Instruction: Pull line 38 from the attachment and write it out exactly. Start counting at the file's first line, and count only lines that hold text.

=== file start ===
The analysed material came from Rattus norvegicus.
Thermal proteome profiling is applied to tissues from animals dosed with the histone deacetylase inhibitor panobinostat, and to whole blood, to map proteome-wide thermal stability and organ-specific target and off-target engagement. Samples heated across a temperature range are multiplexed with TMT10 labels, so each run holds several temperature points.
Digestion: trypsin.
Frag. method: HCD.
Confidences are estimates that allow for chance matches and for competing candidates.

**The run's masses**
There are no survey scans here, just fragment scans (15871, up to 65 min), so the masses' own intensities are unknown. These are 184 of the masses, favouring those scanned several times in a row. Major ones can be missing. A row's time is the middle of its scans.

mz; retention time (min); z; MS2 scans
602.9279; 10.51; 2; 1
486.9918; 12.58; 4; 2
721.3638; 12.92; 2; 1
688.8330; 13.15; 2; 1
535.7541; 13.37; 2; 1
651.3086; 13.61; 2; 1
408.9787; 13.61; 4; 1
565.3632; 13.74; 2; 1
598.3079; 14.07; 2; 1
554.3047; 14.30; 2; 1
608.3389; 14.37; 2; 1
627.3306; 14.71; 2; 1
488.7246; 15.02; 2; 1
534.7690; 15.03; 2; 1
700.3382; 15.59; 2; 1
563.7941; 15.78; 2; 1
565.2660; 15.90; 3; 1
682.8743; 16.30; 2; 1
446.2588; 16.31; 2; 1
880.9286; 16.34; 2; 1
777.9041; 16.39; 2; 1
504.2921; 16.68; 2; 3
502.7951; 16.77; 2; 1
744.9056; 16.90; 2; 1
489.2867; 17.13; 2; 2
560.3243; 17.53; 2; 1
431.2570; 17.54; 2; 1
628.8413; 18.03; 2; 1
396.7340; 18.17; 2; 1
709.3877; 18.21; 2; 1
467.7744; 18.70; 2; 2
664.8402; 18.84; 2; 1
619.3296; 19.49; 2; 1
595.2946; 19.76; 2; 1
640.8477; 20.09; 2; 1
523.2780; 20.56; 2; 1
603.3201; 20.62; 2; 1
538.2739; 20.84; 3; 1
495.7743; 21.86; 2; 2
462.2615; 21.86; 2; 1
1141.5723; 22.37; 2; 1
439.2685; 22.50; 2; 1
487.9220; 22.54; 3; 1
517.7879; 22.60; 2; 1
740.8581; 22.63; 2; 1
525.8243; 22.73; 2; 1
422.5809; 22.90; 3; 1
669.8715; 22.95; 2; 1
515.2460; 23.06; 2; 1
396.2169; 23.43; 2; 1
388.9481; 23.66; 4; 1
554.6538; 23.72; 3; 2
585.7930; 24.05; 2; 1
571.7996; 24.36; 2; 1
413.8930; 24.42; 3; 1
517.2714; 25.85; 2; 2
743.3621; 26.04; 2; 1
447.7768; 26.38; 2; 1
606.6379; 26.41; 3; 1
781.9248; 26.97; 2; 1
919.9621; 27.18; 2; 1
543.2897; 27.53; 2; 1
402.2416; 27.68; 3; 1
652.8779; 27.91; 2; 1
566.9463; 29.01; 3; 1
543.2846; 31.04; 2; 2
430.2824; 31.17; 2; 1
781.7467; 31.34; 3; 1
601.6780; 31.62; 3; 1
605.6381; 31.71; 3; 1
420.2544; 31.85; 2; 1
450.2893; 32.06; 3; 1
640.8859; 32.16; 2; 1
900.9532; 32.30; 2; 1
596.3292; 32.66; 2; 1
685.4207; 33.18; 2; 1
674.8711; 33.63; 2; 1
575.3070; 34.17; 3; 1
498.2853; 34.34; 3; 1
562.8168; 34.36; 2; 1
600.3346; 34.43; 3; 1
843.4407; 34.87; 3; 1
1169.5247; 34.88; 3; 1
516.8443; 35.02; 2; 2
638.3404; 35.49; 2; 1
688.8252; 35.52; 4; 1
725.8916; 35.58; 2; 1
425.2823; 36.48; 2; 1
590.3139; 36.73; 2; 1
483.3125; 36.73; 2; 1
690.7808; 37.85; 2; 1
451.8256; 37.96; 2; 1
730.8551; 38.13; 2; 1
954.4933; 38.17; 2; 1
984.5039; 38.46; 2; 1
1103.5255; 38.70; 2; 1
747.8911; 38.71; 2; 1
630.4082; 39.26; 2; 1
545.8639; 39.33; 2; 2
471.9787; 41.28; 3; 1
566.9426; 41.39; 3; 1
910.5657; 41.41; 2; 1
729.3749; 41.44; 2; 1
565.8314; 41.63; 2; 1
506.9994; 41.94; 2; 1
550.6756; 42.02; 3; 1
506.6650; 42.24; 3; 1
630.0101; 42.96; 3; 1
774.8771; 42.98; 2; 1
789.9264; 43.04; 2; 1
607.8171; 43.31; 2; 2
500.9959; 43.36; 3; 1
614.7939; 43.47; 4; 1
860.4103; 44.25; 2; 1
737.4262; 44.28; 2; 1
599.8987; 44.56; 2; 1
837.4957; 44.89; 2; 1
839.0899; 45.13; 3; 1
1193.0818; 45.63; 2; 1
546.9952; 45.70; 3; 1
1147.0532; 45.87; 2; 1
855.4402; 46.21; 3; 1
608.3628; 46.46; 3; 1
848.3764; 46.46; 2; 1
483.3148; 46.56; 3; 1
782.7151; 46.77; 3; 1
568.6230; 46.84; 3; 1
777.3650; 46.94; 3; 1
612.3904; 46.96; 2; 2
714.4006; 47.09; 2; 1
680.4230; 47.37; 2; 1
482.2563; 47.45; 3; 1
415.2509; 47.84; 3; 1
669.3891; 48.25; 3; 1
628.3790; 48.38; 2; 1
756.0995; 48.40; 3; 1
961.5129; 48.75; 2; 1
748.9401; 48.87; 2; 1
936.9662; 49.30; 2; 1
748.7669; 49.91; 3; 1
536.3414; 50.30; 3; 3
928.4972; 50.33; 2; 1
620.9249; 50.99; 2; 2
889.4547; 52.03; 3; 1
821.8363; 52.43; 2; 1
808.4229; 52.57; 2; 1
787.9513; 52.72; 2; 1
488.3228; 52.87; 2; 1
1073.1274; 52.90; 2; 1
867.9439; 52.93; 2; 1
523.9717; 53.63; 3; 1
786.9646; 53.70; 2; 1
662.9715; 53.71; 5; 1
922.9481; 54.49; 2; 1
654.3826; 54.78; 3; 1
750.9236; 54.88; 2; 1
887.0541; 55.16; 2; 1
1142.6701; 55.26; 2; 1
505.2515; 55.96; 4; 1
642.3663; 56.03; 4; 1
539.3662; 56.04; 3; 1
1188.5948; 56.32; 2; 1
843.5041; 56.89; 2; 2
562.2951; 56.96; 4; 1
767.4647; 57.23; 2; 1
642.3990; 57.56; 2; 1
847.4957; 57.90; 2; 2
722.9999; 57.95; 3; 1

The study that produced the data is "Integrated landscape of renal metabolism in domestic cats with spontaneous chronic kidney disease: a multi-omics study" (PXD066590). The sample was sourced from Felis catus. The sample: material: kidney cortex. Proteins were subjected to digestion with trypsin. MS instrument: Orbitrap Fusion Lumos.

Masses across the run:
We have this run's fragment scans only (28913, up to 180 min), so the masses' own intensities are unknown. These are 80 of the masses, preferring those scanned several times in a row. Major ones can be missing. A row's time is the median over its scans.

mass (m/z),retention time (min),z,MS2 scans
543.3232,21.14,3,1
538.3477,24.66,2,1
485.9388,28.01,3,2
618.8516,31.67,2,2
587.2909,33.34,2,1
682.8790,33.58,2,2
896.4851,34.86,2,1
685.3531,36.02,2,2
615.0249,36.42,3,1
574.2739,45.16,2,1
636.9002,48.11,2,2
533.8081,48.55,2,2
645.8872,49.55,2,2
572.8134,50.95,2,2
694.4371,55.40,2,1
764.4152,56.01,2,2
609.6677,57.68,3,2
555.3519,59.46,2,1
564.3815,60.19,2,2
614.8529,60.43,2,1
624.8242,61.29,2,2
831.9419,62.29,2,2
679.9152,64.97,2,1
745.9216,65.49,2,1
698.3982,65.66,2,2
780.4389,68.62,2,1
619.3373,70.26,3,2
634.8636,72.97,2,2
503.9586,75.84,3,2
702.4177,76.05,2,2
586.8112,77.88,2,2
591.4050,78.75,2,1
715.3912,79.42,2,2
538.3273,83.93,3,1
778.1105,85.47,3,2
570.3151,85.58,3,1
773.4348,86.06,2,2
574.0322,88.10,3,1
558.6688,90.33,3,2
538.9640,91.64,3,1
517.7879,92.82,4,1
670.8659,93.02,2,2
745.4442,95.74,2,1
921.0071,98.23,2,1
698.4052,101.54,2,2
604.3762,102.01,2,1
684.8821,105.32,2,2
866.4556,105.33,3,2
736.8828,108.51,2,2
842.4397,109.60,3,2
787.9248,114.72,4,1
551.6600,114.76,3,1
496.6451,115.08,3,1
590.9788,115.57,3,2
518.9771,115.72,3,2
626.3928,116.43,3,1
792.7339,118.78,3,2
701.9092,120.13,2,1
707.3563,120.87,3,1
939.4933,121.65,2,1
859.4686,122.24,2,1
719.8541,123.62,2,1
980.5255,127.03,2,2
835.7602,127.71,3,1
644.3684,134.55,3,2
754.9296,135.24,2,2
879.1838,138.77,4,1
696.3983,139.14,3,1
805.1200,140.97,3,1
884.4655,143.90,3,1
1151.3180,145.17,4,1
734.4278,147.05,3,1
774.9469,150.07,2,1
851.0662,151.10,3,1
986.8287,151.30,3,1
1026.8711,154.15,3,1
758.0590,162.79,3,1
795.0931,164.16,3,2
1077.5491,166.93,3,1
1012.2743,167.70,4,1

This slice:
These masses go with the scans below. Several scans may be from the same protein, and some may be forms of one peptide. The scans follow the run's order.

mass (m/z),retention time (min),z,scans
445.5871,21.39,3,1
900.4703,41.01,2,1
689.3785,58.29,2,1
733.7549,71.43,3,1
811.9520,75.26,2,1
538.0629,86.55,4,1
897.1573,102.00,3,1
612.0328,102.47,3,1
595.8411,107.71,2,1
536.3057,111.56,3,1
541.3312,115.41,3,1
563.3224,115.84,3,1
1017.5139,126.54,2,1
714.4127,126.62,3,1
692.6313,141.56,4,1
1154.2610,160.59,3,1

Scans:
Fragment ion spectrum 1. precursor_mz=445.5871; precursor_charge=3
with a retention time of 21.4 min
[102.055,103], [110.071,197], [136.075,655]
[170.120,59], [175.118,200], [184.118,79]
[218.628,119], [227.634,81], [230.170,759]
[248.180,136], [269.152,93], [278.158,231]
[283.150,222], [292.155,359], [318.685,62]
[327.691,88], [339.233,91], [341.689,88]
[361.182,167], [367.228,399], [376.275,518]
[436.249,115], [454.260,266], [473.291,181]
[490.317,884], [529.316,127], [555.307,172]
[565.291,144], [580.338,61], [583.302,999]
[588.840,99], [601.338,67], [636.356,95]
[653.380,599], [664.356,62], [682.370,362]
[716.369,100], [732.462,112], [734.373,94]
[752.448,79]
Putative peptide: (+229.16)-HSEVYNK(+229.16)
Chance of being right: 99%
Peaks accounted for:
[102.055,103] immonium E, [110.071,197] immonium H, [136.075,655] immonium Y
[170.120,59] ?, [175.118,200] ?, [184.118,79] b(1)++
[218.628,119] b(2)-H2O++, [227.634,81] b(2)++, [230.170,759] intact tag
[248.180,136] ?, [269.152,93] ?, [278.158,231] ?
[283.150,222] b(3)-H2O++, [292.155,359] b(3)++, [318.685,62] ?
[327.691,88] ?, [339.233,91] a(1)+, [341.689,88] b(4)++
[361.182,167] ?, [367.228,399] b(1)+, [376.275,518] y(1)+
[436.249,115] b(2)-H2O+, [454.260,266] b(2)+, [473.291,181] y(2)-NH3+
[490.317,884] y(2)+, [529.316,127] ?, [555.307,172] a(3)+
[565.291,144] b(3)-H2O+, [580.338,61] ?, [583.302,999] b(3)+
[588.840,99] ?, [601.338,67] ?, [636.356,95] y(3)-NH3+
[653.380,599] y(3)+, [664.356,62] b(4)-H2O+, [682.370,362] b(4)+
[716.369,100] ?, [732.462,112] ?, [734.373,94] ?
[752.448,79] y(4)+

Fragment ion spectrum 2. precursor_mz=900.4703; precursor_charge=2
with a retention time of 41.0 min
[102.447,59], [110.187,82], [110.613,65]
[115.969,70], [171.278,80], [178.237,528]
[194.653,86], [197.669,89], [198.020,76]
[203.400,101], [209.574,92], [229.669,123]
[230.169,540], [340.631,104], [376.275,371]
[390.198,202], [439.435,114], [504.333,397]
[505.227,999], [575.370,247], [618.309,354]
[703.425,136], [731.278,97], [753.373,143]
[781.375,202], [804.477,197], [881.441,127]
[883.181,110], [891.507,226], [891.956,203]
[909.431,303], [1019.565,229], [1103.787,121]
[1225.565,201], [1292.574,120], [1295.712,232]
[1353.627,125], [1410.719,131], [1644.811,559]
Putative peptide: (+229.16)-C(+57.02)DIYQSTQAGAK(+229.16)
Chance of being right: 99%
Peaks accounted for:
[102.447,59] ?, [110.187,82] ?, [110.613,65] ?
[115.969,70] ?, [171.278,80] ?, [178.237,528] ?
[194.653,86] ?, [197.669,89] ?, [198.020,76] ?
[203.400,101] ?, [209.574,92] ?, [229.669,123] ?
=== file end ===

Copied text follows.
709.3877; 18.21; 2; 1